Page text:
I got married two weeks ago (June 20th) to the love of my life. It’s important for you to know for a few reasons. First, because I’m saving all my lovey-dovey for him (the sass is in high gear) and second, because if you’re looking for me on Facebook my last name has changed. Instead, hit me up here and I’ll find you on the Interwebz. Don’t worry, you can keep calling me Capo. The guy understands I’m keeping my name for writing purposes, because it’s so much cooler.
With Word Sparks being released Tuesday, today is the perfect time to talk about the benefits of writing prompts.
While we’re busy making excuses about why we don’t answer writing prompts, we’re also wasting time we could be using to write our responses. Duh. Stick around if you need a few more reasons why writing prompts are bringing sexy back.
Beat writer’s block
If I had a dollar for every time I heard a writer say, “I always have ideas for the next book,” I’d be starving. And still envious of the five or six people I’ve actually seen write those words in a discussion of why they choose not to use prompts.
I think, though, even the writers who said they’re full of ideas can probably agree they still go through rough patches and still search for inspiration. Otherwise they’re full of shit. Maybe writing prompts aren’t their go-to source for creativity, but they shouldn’t be overruled.
A writing prompt can simply help you get words flowing again. If you’re struggling with a scene or chapter, with a blog post or content ideas, writing prompts will help you get past it. The worst thing a struggling writer can do is force themselves to stop writing until they’ve worked out whatever is challenging them.
Force yourself to step away from chaos and step toward another assignment, one to prove you are capable of writing. A prompt, maybe. Because they aren’t intimidating and you don’t have to show anyone your work. If you use a prompt and it gets words out, it’s done its job.
Hone your craft
Don’t think about using a literary device. Just use one. You might have a favorite, a trick you’re comfortable with throughout your work. But it’s probably getting old for your readers. If you practice using new ones in ‘throw away’ writing, you’re more likely to use a variety of devices. I love alliteration and I probably always will, but I’ve written enough to know I lean on it too much. So I mix it up. Repetition is effective and easy to use. So are anecdotes (like the one I just used).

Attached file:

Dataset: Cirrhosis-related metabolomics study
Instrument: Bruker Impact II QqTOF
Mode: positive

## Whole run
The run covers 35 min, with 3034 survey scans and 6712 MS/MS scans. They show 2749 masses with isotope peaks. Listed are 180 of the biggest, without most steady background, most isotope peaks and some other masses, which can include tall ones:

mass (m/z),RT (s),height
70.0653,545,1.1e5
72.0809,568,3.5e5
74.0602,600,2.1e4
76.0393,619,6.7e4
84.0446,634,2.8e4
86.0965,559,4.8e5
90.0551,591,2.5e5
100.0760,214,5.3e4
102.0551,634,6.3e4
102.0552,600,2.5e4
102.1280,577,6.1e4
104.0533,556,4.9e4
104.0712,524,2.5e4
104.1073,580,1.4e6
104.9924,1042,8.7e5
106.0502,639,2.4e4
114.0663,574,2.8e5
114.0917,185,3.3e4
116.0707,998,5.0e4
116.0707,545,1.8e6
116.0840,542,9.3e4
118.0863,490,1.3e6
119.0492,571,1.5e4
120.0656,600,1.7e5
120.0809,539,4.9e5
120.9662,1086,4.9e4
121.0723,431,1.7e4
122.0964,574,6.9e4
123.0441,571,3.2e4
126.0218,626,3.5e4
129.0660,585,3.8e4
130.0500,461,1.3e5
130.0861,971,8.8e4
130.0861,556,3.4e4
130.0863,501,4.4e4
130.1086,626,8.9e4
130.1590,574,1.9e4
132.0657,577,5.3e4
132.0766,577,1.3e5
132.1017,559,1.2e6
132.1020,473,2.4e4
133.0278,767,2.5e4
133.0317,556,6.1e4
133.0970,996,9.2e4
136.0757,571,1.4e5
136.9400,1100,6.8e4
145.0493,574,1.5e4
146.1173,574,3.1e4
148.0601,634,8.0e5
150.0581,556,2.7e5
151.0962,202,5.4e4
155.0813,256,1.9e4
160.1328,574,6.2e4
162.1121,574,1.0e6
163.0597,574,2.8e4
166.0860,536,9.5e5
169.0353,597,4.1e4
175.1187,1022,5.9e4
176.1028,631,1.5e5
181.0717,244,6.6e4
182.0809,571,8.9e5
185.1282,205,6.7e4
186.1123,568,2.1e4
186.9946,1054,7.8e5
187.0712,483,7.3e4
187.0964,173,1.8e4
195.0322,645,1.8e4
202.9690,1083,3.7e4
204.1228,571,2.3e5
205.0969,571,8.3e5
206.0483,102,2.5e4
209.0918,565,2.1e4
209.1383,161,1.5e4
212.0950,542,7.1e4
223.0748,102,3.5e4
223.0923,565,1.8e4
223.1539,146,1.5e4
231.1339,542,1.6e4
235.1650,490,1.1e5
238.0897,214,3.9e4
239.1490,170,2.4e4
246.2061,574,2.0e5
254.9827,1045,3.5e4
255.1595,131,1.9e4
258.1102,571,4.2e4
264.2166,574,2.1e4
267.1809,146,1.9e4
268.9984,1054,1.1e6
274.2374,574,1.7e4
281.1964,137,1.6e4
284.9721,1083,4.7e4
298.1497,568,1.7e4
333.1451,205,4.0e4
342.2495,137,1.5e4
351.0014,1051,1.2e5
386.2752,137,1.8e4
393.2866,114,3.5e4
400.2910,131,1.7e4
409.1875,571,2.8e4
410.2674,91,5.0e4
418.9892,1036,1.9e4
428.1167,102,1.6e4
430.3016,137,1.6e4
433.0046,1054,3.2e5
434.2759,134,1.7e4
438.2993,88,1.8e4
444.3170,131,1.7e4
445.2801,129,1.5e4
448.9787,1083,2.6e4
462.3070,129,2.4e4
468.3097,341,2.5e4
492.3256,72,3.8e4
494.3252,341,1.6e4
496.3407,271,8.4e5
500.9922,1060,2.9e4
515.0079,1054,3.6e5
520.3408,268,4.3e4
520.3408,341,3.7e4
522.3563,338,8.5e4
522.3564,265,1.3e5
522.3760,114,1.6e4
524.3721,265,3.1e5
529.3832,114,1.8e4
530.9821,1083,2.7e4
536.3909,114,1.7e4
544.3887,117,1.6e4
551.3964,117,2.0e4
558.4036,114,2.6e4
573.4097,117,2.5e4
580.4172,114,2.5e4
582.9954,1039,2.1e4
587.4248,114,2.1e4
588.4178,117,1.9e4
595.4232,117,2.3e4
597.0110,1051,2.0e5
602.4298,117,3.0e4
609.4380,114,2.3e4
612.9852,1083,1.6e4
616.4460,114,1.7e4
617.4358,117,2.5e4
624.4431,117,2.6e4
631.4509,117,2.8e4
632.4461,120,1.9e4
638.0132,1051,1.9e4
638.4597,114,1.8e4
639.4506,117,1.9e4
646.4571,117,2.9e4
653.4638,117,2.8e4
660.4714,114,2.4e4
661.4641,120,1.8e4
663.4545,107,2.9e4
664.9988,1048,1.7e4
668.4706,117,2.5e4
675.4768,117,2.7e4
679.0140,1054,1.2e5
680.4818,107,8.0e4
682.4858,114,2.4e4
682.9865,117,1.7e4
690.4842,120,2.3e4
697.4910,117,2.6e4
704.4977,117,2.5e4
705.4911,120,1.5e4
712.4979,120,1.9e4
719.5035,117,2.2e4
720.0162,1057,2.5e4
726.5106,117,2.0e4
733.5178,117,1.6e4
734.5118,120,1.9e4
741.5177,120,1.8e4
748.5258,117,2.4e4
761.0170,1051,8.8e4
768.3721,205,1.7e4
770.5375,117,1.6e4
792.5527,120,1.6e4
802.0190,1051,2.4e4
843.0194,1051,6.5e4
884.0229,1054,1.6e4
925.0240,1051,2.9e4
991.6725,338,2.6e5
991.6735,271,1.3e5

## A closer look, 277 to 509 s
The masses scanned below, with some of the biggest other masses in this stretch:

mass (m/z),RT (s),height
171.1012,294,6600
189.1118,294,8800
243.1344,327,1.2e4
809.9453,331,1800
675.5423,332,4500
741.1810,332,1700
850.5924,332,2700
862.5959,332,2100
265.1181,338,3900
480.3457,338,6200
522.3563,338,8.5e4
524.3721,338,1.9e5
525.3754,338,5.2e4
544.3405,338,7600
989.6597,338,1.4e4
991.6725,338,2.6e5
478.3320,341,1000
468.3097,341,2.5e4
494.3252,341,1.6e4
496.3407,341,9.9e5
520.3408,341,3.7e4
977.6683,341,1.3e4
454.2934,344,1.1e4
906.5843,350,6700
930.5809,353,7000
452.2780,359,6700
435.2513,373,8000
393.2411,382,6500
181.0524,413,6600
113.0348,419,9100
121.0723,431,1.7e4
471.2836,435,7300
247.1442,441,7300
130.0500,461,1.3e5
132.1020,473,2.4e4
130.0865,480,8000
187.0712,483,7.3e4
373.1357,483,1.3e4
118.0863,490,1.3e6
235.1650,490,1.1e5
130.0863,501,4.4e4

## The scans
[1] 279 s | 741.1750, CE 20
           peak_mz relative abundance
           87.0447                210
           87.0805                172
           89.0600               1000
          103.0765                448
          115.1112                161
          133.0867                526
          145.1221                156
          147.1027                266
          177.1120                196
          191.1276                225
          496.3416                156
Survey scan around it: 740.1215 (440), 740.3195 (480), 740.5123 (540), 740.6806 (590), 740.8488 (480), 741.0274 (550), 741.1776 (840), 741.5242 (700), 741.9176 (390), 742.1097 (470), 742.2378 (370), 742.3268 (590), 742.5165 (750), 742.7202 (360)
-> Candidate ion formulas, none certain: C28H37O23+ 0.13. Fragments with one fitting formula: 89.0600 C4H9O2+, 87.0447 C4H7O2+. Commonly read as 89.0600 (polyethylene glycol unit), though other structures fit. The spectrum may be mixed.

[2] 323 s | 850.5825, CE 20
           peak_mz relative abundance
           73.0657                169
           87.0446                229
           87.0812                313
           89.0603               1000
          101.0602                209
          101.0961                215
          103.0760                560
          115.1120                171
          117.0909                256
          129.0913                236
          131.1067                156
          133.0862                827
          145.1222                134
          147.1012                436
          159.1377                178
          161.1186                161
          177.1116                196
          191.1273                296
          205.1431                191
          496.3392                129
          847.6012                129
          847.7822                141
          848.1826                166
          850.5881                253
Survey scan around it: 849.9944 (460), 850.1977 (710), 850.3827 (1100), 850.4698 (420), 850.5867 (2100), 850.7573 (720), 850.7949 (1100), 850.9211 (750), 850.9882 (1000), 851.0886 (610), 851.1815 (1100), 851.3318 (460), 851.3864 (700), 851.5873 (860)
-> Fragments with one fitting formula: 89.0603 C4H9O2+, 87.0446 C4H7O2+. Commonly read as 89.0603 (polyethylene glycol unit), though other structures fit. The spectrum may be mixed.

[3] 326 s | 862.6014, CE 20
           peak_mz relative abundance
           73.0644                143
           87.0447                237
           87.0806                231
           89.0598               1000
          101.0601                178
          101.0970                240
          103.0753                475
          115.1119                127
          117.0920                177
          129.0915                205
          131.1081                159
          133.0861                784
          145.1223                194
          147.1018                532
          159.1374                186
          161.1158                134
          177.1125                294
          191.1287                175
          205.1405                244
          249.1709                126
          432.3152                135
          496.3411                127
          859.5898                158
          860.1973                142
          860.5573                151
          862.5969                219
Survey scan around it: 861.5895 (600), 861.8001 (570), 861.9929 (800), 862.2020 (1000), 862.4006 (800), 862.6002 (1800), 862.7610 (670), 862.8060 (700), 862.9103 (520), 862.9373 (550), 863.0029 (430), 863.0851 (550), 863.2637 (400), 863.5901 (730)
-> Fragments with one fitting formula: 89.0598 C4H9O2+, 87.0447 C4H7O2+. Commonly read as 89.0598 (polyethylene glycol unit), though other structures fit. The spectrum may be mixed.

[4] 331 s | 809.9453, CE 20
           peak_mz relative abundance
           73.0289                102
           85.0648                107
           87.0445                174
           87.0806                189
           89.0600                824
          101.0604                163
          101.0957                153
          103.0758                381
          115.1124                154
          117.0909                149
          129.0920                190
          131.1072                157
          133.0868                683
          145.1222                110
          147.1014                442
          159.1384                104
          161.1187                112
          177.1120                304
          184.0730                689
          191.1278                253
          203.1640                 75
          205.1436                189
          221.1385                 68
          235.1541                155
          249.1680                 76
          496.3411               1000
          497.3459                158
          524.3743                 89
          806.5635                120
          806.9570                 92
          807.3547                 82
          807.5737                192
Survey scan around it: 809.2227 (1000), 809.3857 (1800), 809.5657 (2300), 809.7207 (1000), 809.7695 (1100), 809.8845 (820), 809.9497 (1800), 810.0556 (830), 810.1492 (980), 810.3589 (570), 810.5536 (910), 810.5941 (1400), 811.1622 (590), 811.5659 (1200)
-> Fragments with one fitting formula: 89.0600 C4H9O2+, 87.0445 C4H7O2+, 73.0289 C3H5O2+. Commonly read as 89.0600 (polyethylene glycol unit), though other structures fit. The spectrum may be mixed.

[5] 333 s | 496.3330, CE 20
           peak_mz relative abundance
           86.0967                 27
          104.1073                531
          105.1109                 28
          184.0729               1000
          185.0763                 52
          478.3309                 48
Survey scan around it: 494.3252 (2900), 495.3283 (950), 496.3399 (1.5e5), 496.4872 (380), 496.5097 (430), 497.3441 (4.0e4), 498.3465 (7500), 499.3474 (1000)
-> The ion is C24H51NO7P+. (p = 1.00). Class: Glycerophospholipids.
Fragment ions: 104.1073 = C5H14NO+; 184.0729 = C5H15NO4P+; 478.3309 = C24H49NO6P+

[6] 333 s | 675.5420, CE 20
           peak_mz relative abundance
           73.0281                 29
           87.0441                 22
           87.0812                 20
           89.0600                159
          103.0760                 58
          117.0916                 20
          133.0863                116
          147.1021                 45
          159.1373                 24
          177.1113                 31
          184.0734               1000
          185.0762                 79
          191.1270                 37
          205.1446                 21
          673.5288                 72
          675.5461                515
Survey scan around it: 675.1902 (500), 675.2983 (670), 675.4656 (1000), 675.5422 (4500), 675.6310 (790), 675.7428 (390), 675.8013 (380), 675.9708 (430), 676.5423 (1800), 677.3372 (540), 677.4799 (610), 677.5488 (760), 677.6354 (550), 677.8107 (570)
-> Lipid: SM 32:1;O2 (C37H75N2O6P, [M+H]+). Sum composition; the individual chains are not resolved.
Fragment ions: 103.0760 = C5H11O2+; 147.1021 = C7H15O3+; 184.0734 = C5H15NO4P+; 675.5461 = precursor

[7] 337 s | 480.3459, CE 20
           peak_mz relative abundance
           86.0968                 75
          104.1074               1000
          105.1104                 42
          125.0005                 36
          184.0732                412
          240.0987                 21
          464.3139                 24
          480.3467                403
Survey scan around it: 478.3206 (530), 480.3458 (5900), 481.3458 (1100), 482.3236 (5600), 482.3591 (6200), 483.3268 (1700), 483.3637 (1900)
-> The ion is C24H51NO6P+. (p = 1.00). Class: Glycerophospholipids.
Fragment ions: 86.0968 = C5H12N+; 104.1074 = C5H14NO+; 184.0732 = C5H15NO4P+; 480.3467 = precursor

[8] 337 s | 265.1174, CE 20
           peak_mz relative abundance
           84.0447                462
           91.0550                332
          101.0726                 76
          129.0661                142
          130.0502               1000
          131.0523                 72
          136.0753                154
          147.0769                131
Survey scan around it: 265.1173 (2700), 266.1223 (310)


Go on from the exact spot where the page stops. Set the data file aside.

Using the same devices isn’t a problem, if you’re only thinking of yourself. (Yep, there’s the sass.) When a reader devours your work, they pick up on your formula. If you continue writing in the same ways, you’re either going to become easy-to-imitate or boring. Both are not good.
Practicing using a variety of literary devices will make organically throwing them into your writing a hellavuh lot easier later on. So when it’s time to release new, fresh writing you aren’t sticking to the same tired habits.
Plus, the more you practice, and the more drills you use, the better you’ll become. It’s not likely you’ll see the effects of today’s work tomorrow, but your increase in skill will be much easier to spot if you commit to improving. Practicing different types of writing, no matter how closely related to your work, will help you.
A glass ceiling for creativity? No.
You are not the most creative you’ll ever be. Your brain has the ability to continue growing and expanding, to learn new tricks, much longer than formerly thought. If you think you’re creative enough, (The five of you who said, “Ideas aren’t the problem”) you probably need to use prompts more than those of us who can acknowledge a need for more, fresh ideas.
If you don’t want to grow, to become more creative and less snooze-worthy, I certainly hope you aren’t writing fiction. And while I sound a bit harsh here, it’s hard not to when the value of participating is so evident, yet people still refuse to help themselves. It’s like teaching high schoolers, if you will. And even that comparison isn’t exactly fair, as they LOVE the days I gave them creative writing prompts to complete. And they didn’t come up with nearly the amount of excuses some adults do.
The only downside to writing prompts is they take a little more of your time away. But, you’re in luck, because if you’ve ever made an excuse for why you don’t use them, or thought about using one but didn’t, you can simply replace the time you wasted with actually doing something. Those of you who are already on board are awesome, but you already knew that.
Got writing questions for Capo? Email firstname.lastname@example.org. Confessions of a Dirty Blonde goes out every Thursday.